Peter: Isn’t it interesting that you know we in the United States you know we believe in individual freedom, individual rights, we believe in democracy and yet we raise our children in the least democratic institution that we have – schools. It’s the most hierarchical institution that we have and children are at the very bottom of that hierarchy and they grow up in that. And how can they not be cynical about these ideas of American democracy – “Oh, yes, it’s a free world. Yeah, right.”

Joshua: Because I mean the word I use is hierarchical, the word I use is authoritarian. I mean the teacher was in charge, the students had to do what they’re told and for whatever facts we learned facts are nice but we also learned the behavior of obedience and toeing the line and/or you get punished. And how many years of that? It was I mean certainly K through 12 and in university until I pick my major it was still pretty much that. And you know in reading your stuff and thinking about it first there was a period of, “This is crazy! A five-year-old voting on school policy. That makes no sense whatsoever.” which is basically the response I get when I describe it to anyone else and then you learn more and more and you’re like, “Wait a minute. This makes a lot of sense. And this other way doesn’t make much sense.” And I never knew other… And then when I started teaching it was just natural for me to start giving grades and tests and it felt like normal but it wasn’t.

Peter: Right. It feels normal because we all grew up with it and you know we went to coercive schools, our parents did, for most of us our grandparents did. It’s a little hard for us to imagine something different since almost nobody has experienced it. That school as we know it has become the norm. But I think that it’s interesting to recognize… So you’re talking about this experience of coercion and obedience and so on. I think it’s important to recognize that schools really started for the purpose of indoctrination and obedience training. That was the clear purpose. There was no belief when schools started that this had anything to do with critical thought, with creativity, with anything other than obedience and the indoctrination. A lot of people talk and say that our school system originated as sort of in the factory model out of the Industrial era but it really originated before that. It really originated during the Protestant Reformation.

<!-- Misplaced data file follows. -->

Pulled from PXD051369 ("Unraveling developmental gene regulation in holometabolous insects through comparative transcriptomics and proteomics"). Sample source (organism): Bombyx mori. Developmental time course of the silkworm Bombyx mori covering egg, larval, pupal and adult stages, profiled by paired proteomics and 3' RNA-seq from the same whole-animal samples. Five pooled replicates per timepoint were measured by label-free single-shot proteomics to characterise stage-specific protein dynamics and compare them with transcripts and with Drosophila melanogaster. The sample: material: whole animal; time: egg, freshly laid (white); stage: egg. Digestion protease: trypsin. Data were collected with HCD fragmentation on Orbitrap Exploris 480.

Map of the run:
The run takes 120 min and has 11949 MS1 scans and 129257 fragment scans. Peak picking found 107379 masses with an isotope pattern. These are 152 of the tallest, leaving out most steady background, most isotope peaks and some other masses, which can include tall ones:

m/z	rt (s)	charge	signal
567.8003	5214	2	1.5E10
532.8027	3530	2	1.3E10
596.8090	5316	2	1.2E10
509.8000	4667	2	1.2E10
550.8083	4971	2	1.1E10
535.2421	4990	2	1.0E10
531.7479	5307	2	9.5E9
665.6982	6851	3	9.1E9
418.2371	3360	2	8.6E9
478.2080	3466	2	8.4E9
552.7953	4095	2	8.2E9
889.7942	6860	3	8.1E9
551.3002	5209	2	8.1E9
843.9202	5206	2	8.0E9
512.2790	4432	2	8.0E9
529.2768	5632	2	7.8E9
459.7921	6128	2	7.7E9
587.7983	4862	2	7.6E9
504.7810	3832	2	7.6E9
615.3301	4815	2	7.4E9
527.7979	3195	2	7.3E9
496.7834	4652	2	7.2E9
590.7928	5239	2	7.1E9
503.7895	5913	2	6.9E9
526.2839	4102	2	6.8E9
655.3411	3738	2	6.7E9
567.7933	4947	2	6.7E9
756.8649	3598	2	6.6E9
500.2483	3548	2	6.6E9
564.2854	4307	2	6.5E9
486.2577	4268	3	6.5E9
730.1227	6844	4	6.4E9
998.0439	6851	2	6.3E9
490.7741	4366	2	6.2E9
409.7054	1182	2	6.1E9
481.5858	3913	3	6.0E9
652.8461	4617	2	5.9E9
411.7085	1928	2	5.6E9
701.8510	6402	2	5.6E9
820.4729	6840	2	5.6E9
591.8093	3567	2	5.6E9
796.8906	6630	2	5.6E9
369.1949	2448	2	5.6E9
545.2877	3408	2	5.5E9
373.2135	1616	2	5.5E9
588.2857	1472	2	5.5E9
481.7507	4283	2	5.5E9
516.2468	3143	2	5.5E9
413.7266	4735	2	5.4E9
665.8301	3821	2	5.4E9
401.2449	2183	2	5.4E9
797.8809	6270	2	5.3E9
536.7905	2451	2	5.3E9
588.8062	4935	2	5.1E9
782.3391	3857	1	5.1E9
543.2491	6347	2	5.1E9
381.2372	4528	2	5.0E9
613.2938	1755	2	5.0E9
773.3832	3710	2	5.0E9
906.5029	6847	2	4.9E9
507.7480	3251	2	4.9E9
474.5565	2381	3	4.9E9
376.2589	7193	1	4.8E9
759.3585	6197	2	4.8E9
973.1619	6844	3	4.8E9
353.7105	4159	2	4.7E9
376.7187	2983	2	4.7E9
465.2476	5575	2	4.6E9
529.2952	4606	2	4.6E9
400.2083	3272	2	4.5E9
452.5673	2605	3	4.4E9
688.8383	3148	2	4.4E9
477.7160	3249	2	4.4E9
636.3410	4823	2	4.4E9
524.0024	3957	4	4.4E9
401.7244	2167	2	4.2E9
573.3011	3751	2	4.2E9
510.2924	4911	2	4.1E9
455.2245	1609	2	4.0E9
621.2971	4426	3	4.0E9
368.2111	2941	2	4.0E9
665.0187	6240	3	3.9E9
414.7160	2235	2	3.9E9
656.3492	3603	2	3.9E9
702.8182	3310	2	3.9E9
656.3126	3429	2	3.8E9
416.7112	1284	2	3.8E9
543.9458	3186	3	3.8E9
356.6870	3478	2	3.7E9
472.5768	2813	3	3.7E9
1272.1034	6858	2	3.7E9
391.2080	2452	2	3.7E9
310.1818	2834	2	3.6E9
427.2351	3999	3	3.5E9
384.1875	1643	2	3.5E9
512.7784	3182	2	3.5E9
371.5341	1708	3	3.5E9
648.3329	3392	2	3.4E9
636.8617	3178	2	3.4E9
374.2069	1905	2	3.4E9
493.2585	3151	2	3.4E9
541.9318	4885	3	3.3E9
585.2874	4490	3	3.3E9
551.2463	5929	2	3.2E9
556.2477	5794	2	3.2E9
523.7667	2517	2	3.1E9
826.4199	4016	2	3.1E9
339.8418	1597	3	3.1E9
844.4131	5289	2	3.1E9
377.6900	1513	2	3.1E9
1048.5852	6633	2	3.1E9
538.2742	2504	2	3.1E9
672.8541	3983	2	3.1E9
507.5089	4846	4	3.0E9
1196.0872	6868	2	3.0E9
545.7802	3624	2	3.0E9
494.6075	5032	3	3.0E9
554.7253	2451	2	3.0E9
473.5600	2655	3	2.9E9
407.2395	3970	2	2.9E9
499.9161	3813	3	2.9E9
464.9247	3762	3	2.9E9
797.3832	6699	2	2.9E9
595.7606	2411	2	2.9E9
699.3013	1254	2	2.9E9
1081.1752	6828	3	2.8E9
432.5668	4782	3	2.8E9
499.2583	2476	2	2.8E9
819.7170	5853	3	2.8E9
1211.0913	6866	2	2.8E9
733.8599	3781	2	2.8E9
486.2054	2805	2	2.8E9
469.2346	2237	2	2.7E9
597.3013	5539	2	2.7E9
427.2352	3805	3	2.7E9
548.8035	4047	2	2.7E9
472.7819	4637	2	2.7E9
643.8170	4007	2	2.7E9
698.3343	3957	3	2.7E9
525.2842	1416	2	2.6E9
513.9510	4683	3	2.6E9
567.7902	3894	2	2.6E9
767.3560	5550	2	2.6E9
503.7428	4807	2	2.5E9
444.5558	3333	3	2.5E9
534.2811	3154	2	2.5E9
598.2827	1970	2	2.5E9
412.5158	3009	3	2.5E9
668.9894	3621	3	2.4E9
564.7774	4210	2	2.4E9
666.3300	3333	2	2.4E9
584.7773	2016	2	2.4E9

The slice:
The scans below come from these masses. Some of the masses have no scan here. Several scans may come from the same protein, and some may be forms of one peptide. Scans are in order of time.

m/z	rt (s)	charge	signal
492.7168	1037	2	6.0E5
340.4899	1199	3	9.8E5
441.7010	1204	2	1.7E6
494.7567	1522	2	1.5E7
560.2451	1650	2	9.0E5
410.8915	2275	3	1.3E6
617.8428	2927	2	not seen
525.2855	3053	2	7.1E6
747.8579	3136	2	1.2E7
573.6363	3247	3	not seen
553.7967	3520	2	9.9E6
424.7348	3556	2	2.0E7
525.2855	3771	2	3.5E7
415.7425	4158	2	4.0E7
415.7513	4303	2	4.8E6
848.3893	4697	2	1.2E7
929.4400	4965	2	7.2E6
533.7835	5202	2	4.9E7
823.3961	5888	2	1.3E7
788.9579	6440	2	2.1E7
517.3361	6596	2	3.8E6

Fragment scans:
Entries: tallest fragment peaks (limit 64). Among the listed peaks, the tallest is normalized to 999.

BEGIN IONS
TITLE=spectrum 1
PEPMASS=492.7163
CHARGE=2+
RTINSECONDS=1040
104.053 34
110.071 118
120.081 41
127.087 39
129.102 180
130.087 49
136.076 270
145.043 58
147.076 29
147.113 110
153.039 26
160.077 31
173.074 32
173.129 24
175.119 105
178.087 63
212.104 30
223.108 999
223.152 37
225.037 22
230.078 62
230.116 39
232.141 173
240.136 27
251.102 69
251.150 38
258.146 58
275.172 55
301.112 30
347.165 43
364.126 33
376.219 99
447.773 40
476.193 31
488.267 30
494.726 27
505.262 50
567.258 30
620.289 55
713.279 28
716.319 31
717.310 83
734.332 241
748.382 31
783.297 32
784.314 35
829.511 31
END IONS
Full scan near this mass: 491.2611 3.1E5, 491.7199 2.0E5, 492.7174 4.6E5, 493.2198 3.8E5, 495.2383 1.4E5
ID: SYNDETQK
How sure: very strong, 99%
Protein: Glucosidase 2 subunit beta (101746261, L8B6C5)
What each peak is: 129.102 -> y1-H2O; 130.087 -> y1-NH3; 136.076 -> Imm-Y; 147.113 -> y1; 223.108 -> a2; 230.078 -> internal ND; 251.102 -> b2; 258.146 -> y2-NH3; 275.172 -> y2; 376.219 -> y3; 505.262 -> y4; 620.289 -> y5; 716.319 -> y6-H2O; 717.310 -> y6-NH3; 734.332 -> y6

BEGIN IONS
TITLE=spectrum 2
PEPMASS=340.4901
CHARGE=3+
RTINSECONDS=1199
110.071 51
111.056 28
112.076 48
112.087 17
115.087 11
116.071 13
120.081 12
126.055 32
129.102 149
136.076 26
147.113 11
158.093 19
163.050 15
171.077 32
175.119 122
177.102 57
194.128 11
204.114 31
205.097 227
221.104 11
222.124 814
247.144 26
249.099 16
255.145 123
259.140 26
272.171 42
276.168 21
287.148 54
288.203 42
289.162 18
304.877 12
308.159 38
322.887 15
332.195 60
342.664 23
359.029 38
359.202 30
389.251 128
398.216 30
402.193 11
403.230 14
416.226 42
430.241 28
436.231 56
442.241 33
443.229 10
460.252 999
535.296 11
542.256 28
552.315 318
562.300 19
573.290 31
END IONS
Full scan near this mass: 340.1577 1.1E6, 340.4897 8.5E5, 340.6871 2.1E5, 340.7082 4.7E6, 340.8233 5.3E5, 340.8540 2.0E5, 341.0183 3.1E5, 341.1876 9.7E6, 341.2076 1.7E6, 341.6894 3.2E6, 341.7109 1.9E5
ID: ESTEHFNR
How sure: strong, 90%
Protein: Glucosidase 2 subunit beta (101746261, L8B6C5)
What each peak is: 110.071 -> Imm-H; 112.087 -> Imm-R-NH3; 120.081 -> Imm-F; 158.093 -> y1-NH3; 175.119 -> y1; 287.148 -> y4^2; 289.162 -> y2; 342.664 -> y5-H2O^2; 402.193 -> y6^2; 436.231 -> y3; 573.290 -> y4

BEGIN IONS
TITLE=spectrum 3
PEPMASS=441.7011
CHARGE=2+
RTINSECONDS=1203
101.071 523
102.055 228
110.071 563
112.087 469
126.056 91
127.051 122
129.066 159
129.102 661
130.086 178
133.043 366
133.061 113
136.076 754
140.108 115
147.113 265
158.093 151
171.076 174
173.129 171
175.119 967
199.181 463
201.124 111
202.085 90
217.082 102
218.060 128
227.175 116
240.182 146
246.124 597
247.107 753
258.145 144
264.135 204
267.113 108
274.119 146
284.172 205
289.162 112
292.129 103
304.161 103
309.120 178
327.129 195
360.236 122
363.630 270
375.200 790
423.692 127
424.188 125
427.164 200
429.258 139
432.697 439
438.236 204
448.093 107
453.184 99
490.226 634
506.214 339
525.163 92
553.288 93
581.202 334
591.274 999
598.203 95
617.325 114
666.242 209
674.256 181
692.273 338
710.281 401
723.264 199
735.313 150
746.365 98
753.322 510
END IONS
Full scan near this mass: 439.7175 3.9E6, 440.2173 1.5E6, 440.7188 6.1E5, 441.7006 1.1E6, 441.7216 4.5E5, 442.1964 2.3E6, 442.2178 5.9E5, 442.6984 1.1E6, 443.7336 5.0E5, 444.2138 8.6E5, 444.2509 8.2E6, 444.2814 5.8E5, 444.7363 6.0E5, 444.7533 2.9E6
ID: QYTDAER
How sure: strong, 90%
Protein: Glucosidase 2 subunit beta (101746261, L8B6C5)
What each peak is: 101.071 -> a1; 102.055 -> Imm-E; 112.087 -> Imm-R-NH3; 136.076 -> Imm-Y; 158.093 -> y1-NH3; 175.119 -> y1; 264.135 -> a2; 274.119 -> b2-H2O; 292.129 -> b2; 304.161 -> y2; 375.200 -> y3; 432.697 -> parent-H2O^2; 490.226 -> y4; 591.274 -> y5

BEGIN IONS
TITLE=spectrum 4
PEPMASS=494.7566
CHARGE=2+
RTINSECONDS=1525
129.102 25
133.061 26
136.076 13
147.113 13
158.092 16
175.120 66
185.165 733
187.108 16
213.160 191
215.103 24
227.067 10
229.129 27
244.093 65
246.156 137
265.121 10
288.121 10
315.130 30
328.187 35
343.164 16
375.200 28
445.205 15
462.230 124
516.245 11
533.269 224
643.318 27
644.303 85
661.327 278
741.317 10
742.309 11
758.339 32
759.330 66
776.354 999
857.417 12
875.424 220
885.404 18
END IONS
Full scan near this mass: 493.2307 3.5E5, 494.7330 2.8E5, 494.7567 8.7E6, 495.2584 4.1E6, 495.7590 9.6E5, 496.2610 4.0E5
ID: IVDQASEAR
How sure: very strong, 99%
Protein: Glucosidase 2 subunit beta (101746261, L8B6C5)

The first compulsory schools that you would recognize as schools if you went into them, you would say they look like schools where children are lined up in desks and they’re given instructions to memorize and there’s coercion involved in the procedure for doing that and there’s a certain amount of time allotted for each so-called subject. Those were all Protestant schools that throughout the world, in fact throughout Europe and the colonies in the United States they were compulsory. They were led by Protestant… Protestant clergy developed them. And the explicit stated written purpose of them was to quash free will and to indoctrinate children in Biblical doctrine. That was the explicit purpose. And you can read if you go back and read the writings of the people who developed those schools, well those schools gradually evolved once that power of religion faded and states began to be more powerful, states took them over.

But methodology didn’t change. You still had the same procedures that were set up for indoctrination and obedience training. And you also still had largely that motivation initially. So there was not you know even in the early United States and certainly in the colonial period there was not a trust of people. There was the feeling, “We need.” If anything there was fear of critical thinking, you wanted to quash critical thinking, you wanted to get people to be obedient and that’s what schools were for. And if you think of the design of schools as even as they exist today, they’re well designed for that. Nothing is very well designed for that because we are by nature people who resist having our freewill quashed. Children resist it and they fight it with every bone in their body. But if you’re going to have a system for doing it, this is the best system that’s ever been developed. And we’ve still got it.